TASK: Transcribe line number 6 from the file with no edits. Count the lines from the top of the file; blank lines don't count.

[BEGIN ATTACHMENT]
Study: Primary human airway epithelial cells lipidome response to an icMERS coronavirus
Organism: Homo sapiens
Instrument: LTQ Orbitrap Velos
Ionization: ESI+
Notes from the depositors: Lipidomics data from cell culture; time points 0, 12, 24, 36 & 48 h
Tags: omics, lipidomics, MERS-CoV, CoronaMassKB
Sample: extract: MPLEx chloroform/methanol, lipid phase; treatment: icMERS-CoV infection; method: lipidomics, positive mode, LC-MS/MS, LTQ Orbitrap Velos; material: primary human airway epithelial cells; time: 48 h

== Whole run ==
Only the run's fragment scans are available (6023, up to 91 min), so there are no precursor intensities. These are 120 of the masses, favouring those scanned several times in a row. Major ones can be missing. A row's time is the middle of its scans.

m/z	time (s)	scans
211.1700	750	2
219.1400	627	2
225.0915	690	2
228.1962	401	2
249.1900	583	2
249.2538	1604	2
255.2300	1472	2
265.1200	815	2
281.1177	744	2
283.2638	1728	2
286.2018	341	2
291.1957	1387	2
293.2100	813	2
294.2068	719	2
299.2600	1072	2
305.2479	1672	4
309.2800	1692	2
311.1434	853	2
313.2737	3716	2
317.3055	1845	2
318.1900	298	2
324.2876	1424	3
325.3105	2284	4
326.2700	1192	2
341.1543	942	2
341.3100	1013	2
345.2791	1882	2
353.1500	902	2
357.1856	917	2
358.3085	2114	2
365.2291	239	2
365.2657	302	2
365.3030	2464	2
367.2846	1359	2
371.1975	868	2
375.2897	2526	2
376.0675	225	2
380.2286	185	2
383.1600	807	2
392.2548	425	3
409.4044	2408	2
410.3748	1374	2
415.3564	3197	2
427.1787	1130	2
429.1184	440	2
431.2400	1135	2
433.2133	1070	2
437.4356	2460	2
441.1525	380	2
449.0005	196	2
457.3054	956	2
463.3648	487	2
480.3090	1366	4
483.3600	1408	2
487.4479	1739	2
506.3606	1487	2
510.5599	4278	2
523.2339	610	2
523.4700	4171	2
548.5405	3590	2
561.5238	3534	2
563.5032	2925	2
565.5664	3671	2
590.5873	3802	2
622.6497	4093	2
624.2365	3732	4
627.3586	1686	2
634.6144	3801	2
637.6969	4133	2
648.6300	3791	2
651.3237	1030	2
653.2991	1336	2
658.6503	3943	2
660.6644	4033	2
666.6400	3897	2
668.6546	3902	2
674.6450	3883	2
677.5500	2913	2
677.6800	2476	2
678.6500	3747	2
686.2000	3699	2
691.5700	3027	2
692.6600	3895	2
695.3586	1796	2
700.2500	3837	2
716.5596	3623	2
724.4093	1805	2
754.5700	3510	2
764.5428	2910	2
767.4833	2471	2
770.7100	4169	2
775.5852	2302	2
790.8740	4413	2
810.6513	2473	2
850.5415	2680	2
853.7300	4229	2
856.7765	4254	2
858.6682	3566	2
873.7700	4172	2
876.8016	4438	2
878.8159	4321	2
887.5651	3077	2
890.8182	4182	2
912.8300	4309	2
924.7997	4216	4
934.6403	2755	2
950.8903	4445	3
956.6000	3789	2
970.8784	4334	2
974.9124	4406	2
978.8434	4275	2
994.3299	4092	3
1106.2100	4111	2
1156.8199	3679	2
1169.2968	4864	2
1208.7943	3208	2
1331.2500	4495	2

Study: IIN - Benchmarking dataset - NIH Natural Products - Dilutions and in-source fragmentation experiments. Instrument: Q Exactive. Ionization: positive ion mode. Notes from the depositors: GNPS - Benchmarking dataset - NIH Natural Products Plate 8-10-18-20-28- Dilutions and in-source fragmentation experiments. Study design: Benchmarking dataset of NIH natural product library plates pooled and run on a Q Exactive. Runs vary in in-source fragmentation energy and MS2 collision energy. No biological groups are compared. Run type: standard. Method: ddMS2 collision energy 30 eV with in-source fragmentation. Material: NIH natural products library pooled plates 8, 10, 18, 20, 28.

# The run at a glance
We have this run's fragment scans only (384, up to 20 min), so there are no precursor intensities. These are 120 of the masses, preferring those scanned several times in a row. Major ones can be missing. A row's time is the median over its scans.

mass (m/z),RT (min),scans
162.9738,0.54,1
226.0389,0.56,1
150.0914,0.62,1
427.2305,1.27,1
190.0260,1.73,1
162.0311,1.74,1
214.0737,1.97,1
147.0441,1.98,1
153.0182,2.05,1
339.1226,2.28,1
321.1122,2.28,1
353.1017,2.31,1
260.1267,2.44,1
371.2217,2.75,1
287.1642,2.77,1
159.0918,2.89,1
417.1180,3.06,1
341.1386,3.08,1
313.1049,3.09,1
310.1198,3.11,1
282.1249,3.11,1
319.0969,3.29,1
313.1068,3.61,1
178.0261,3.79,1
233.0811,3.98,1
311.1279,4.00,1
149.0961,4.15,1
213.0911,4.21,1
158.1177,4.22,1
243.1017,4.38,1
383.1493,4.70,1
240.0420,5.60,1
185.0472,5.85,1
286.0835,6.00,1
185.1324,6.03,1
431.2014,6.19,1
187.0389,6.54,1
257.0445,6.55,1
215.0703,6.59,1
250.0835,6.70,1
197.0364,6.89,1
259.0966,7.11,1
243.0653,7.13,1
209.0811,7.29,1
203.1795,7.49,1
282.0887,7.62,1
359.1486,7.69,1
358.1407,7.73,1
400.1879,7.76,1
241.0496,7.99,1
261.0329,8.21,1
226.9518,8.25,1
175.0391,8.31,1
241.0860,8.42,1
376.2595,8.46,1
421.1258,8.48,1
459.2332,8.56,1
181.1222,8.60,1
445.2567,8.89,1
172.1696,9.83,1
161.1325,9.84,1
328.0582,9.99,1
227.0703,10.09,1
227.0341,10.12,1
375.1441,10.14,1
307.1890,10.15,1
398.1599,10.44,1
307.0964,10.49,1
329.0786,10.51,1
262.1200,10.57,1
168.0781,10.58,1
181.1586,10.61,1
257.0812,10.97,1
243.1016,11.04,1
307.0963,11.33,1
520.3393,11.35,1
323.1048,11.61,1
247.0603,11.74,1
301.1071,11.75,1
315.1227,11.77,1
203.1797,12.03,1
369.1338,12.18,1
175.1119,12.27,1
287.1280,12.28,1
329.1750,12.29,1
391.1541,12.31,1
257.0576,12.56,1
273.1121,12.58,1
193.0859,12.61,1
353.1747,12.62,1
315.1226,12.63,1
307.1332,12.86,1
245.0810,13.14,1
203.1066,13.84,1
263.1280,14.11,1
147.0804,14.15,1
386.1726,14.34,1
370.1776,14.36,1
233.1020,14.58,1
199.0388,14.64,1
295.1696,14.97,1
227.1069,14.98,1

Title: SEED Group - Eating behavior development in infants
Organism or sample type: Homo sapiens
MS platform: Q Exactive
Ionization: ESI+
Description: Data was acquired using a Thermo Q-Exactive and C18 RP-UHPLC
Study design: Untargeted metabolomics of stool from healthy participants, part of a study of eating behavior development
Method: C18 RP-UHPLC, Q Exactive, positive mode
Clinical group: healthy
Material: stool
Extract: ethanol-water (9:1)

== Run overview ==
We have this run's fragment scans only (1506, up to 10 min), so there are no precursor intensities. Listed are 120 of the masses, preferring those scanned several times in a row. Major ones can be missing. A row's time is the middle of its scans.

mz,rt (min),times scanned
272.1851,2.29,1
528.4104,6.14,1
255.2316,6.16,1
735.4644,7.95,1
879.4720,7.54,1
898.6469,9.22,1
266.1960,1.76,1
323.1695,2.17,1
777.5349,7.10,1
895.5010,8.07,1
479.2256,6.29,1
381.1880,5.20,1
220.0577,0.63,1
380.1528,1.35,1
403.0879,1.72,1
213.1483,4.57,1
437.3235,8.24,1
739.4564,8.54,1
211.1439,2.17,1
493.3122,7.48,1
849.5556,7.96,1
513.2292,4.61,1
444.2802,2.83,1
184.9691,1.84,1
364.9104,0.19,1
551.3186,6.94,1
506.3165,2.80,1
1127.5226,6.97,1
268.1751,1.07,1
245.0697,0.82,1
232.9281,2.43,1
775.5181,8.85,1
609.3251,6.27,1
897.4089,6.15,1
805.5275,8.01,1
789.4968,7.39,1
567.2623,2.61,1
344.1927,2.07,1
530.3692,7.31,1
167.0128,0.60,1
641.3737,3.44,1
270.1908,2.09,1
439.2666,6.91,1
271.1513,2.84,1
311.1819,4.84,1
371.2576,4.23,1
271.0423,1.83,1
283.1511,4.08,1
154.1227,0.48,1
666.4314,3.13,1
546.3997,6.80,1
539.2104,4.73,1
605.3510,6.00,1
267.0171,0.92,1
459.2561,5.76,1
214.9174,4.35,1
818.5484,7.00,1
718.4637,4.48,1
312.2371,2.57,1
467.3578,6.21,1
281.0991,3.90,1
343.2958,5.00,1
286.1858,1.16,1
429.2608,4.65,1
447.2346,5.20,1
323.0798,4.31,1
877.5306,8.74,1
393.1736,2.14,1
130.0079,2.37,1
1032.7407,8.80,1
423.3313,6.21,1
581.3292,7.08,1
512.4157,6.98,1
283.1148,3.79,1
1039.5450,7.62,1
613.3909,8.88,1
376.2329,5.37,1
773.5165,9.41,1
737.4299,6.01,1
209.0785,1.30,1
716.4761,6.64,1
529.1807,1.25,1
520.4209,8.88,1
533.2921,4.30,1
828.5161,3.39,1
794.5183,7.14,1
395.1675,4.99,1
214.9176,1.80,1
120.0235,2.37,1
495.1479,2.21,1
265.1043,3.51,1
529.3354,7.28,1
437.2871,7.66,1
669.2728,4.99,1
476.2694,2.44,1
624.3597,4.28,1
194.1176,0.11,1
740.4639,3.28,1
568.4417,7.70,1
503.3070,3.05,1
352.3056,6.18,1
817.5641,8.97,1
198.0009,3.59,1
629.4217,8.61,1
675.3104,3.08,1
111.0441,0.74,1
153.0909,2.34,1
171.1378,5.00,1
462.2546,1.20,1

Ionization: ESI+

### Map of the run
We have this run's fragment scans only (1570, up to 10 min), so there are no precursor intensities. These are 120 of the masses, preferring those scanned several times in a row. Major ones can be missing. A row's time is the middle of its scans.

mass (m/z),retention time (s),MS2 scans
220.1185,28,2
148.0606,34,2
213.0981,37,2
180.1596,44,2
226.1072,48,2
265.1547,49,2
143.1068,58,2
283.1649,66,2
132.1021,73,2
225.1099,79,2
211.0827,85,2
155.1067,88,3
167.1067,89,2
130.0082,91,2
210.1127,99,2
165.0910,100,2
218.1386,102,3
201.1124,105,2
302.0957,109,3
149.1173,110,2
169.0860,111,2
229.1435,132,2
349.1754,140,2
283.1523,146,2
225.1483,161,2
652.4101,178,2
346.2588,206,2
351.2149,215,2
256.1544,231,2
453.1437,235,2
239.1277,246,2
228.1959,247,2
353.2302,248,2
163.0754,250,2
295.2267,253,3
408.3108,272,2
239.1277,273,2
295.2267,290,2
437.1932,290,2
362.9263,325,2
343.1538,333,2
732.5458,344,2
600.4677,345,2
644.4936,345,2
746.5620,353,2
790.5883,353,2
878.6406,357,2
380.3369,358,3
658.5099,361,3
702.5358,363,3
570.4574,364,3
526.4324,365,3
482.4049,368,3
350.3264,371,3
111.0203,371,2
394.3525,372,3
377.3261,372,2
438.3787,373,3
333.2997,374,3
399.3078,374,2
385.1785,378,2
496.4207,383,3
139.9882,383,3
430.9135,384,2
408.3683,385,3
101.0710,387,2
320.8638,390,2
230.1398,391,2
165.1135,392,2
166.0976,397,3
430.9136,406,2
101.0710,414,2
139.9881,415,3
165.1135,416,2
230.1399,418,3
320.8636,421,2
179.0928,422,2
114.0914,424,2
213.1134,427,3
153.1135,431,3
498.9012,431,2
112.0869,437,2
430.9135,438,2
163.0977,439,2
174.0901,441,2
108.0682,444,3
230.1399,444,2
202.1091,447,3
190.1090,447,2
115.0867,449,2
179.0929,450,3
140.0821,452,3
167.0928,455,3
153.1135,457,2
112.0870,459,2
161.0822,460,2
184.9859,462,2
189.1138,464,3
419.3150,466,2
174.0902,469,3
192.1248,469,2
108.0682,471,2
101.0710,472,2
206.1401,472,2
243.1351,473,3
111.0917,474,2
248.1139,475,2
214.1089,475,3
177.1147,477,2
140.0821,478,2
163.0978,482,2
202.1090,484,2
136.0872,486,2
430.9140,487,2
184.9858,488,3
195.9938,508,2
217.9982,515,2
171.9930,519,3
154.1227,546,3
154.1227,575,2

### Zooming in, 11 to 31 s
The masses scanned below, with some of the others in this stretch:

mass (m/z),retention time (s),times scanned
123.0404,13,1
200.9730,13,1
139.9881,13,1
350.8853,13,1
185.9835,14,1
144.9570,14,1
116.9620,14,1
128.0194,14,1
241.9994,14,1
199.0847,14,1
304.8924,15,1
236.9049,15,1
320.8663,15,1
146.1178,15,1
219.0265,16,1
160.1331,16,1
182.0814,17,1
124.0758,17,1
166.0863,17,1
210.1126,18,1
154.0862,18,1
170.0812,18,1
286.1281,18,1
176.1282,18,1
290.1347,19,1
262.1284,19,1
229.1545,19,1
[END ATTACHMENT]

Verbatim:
Tags: omics, lipidomics, MERS-CoV, CoronaMassKB